ESD’s specific characteristic is the commitment to transforming learners’ educational experiences so that they can evaluate, question and challenge personal lifestyles and professional responsibilities, as well as explore their motivations to act for a more sustainable world [34]. ESD is concerned with thematic content associated with sustainable development but is more interested in challenging traditional pedagogical strategies focused on the transmission of expert knowledge. Instead, it promotes learning spaces for people to develop key competences to respond to complex and uncertain future scenarios [35,36,37,38]. ESD is thus associated with a wide variety of pedagogical principles that support learner-centred approaches, such as critical and creative thinking, participation and participatory learning, and action learning. It also supports other unique and less common pedagogical principles such as futures and systems thinking (see [38,39,40]). Competences play a pivotal role in all these approaches, and are at the centre of interest of key educational actors as documented in participatory research conducted for developing a commonly agreed competence framework [41]. As these principles must also be applied in sustainability-oriented HE, it is crucial to explore all the dimensions of competences, including behavioural and socio-emotional dimensions, in this context.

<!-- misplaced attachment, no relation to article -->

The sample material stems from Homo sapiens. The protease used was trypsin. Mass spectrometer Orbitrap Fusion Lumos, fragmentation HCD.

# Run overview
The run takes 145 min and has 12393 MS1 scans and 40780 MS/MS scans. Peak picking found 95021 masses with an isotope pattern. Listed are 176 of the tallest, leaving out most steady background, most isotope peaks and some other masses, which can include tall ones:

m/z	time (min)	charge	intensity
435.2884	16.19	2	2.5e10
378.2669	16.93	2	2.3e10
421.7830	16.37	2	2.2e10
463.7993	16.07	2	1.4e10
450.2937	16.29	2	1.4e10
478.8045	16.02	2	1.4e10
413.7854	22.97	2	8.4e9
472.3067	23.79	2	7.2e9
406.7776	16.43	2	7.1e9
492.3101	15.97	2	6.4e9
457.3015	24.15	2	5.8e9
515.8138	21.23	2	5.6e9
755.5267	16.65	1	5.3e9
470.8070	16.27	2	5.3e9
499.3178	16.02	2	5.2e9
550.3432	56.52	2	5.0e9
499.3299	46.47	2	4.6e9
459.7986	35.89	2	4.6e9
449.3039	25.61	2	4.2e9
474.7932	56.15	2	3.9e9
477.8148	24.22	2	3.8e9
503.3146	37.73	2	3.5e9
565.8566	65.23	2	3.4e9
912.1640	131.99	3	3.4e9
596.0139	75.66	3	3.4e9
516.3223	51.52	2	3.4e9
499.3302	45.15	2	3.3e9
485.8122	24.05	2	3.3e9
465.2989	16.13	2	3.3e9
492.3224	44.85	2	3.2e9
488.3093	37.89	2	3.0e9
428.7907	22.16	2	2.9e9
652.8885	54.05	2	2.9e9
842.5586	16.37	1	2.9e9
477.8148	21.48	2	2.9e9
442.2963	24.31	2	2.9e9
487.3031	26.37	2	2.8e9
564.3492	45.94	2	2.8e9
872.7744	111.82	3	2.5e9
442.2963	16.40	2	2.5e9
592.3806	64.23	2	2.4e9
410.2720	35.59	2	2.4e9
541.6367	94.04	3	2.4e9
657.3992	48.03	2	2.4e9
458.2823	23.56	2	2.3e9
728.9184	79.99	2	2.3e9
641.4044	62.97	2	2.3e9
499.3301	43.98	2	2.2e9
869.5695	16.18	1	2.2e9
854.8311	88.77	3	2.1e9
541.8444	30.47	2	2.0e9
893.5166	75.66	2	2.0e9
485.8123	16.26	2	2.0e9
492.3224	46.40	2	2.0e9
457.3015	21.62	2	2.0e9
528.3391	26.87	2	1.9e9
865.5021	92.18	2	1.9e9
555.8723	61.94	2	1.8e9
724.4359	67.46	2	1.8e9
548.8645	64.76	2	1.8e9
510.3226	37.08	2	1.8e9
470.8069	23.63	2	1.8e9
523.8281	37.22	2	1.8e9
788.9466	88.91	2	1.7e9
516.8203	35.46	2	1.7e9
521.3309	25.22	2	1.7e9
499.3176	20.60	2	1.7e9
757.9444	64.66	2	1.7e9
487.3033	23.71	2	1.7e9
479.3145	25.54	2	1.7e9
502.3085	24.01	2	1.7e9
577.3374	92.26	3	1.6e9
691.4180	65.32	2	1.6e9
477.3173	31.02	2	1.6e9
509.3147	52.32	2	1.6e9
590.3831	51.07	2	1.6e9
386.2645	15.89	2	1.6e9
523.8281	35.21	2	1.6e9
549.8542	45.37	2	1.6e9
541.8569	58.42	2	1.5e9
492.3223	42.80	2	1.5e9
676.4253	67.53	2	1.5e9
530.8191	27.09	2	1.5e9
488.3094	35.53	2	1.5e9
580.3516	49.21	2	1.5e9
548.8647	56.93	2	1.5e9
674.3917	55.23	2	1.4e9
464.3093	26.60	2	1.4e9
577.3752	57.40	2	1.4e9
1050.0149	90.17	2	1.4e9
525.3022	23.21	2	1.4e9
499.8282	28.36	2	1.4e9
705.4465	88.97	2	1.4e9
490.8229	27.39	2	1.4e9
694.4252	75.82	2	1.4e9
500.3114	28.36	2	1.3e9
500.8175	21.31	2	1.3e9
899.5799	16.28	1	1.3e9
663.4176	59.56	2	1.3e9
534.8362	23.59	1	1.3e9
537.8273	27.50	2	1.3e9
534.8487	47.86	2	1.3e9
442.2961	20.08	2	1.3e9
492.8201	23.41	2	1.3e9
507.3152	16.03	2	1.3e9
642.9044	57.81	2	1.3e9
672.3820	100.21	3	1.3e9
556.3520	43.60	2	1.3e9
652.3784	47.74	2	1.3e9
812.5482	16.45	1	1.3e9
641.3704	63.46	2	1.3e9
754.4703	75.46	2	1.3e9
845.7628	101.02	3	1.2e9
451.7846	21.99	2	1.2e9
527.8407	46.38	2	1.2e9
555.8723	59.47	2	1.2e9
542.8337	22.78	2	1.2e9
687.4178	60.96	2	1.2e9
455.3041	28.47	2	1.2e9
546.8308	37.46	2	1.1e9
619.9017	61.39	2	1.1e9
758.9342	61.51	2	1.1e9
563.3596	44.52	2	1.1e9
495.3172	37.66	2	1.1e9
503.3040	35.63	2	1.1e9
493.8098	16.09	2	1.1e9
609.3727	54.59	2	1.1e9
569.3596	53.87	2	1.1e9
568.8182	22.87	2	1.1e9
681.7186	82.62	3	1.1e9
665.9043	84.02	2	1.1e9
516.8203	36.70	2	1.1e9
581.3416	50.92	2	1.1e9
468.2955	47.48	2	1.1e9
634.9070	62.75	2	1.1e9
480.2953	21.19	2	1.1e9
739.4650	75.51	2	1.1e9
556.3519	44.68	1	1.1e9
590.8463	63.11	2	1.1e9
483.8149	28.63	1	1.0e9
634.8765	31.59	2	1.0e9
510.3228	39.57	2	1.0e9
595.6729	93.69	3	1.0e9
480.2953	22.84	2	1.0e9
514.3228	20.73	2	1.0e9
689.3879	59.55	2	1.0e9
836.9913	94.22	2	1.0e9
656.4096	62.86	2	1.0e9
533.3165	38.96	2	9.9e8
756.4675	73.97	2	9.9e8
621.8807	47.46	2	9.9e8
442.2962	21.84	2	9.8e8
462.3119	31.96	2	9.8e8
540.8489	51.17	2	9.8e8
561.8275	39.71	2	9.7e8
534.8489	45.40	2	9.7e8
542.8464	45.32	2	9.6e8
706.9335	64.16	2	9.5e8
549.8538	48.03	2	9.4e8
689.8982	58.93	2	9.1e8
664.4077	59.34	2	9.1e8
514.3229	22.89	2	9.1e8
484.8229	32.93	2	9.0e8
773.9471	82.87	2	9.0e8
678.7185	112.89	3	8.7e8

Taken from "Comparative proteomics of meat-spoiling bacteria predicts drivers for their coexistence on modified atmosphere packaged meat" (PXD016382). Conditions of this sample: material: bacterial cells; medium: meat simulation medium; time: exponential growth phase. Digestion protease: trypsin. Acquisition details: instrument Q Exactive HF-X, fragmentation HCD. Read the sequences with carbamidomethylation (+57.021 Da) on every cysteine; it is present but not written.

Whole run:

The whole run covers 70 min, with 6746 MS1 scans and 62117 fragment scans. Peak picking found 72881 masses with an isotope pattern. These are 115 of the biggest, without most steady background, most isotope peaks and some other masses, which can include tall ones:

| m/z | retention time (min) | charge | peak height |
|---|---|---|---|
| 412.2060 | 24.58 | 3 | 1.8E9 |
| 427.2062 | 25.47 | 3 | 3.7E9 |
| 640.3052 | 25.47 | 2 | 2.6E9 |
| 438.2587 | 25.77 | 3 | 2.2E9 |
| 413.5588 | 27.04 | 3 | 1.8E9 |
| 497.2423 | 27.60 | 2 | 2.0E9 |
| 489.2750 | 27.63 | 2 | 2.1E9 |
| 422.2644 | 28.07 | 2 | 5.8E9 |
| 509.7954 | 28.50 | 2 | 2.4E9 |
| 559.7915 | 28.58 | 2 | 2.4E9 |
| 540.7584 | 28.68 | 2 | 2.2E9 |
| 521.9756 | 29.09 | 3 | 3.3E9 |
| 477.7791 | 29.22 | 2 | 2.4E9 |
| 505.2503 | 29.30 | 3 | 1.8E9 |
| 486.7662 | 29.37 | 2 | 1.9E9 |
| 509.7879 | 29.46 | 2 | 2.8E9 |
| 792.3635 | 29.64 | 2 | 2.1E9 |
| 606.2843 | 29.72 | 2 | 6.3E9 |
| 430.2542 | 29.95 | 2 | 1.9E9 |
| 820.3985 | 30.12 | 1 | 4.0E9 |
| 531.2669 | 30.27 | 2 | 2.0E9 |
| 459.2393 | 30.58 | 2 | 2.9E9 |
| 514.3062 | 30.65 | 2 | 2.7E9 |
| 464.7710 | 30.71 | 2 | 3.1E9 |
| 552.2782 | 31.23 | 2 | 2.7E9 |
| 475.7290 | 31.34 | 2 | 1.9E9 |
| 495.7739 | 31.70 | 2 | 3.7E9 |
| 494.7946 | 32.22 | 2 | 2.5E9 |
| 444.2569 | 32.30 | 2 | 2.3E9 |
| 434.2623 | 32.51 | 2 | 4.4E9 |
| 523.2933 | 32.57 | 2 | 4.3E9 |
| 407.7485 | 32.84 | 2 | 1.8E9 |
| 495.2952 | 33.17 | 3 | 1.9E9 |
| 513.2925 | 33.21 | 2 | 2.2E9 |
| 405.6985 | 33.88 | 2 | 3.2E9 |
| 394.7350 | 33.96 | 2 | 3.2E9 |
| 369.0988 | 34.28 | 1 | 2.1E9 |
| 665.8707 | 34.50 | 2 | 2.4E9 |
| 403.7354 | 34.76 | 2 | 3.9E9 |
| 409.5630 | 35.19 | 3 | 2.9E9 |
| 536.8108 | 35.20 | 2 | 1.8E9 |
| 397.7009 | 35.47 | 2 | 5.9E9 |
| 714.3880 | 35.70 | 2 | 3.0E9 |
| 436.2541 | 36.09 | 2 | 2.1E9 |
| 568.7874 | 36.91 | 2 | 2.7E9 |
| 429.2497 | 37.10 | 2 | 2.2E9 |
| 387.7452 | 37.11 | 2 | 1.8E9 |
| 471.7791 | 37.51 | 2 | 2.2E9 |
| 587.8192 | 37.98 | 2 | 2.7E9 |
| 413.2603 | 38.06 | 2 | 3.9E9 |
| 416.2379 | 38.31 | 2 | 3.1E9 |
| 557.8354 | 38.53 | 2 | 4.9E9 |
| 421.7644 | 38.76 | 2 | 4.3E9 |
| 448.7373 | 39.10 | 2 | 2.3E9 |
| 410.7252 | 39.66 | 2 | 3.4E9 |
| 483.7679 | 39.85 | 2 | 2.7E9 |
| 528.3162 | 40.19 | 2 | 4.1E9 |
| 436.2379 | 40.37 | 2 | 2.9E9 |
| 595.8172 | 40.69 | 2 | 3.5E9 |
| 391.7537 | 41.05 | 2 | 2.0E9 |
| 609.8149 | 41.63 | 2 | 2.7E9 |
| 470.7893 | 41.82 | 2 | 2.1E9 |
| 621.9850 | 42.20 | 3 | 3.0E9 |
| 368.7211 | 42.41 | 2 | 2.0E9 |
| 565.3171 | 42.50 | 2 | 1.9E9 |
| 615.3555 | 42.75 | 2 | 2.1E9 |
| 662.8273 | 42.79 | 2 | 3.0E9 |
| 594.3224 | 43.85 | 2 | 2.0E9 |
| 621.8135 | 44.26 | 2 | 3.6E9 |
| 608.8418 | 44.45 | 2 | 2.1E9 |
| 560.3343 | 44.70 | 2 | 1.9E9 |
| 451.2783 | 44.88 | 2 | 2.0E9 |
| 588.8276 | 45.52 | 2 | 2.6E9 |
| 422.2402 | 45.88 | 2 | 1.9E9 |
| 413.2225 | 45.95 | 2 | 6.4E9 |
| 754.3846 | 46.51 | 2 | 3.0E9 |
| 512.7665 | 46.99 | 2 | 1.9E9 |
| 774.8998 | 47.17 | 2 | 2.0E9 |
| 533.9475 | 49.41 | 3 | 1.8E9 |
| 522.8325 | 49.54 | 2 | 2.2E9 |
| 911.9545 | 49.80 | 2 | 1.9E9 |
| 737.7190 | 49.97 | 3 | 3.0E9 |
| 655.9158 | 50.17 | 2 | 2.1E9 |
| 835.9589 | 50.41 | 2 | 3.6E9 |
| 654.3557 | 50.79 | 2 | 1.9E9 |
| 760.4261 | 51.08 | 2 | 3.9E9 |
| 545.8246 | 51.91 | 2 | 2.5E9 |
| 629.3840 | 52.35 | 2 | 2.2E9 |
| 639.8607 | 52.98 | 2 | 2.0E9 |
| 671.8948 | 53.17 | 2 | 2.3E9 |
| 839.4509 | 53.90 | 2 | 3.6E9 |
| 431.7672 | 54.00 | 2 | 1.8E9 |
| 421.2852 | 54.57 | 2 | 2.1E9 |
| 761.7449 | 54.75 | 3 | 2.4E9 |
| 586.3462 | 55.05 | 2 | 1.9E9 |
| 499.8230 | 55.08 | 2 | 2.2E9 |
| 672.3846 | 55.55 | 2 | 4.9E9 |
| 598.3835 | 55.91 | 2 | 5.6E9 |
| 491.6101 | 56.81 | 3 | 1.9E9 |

2. Research Questions

While education is holistic in principle, concerned with the coherent development of human beings within their society, the traditional science (as contrasted to sustainability science) is reductionist, specifically focused on the subject of exploration. The development of competences could also be viewed through the different lenses of these two perspectives: the former working contextually, with humans and their desires, attitudes, and consequently shared norms and values, the latter universal, objective, delivering solutions for application across the board.
Barth and Rieckmann [42] have found that teaching and learning approaches are a frequent theme in higher education for sustainable development research (i.e., the adequacy and applicability of these approaches for developing sustainability competences), but little is known about competences as learning outcomes. This is the point of departure for this research that is focused on sustainability competences that support transformation at the personal and societal level, where value-based decisions play a key role. We hypothesize that in the context of what has been said above, the normative and personal dimension of sustainability competences is crucially important, alongside the instrumental and systemic dimension, but that this dimension is not sufficiently covered in the existing competence frameworks, especially at the HE level. Thus, our questions are:
  • Is it possible to distinguish between the instrumental (systemic) and normative (personal) dimensions of competences?
  • If so, do the existing competence frameworks (specifically the SDGs competence framework) work with these dimensions, and how?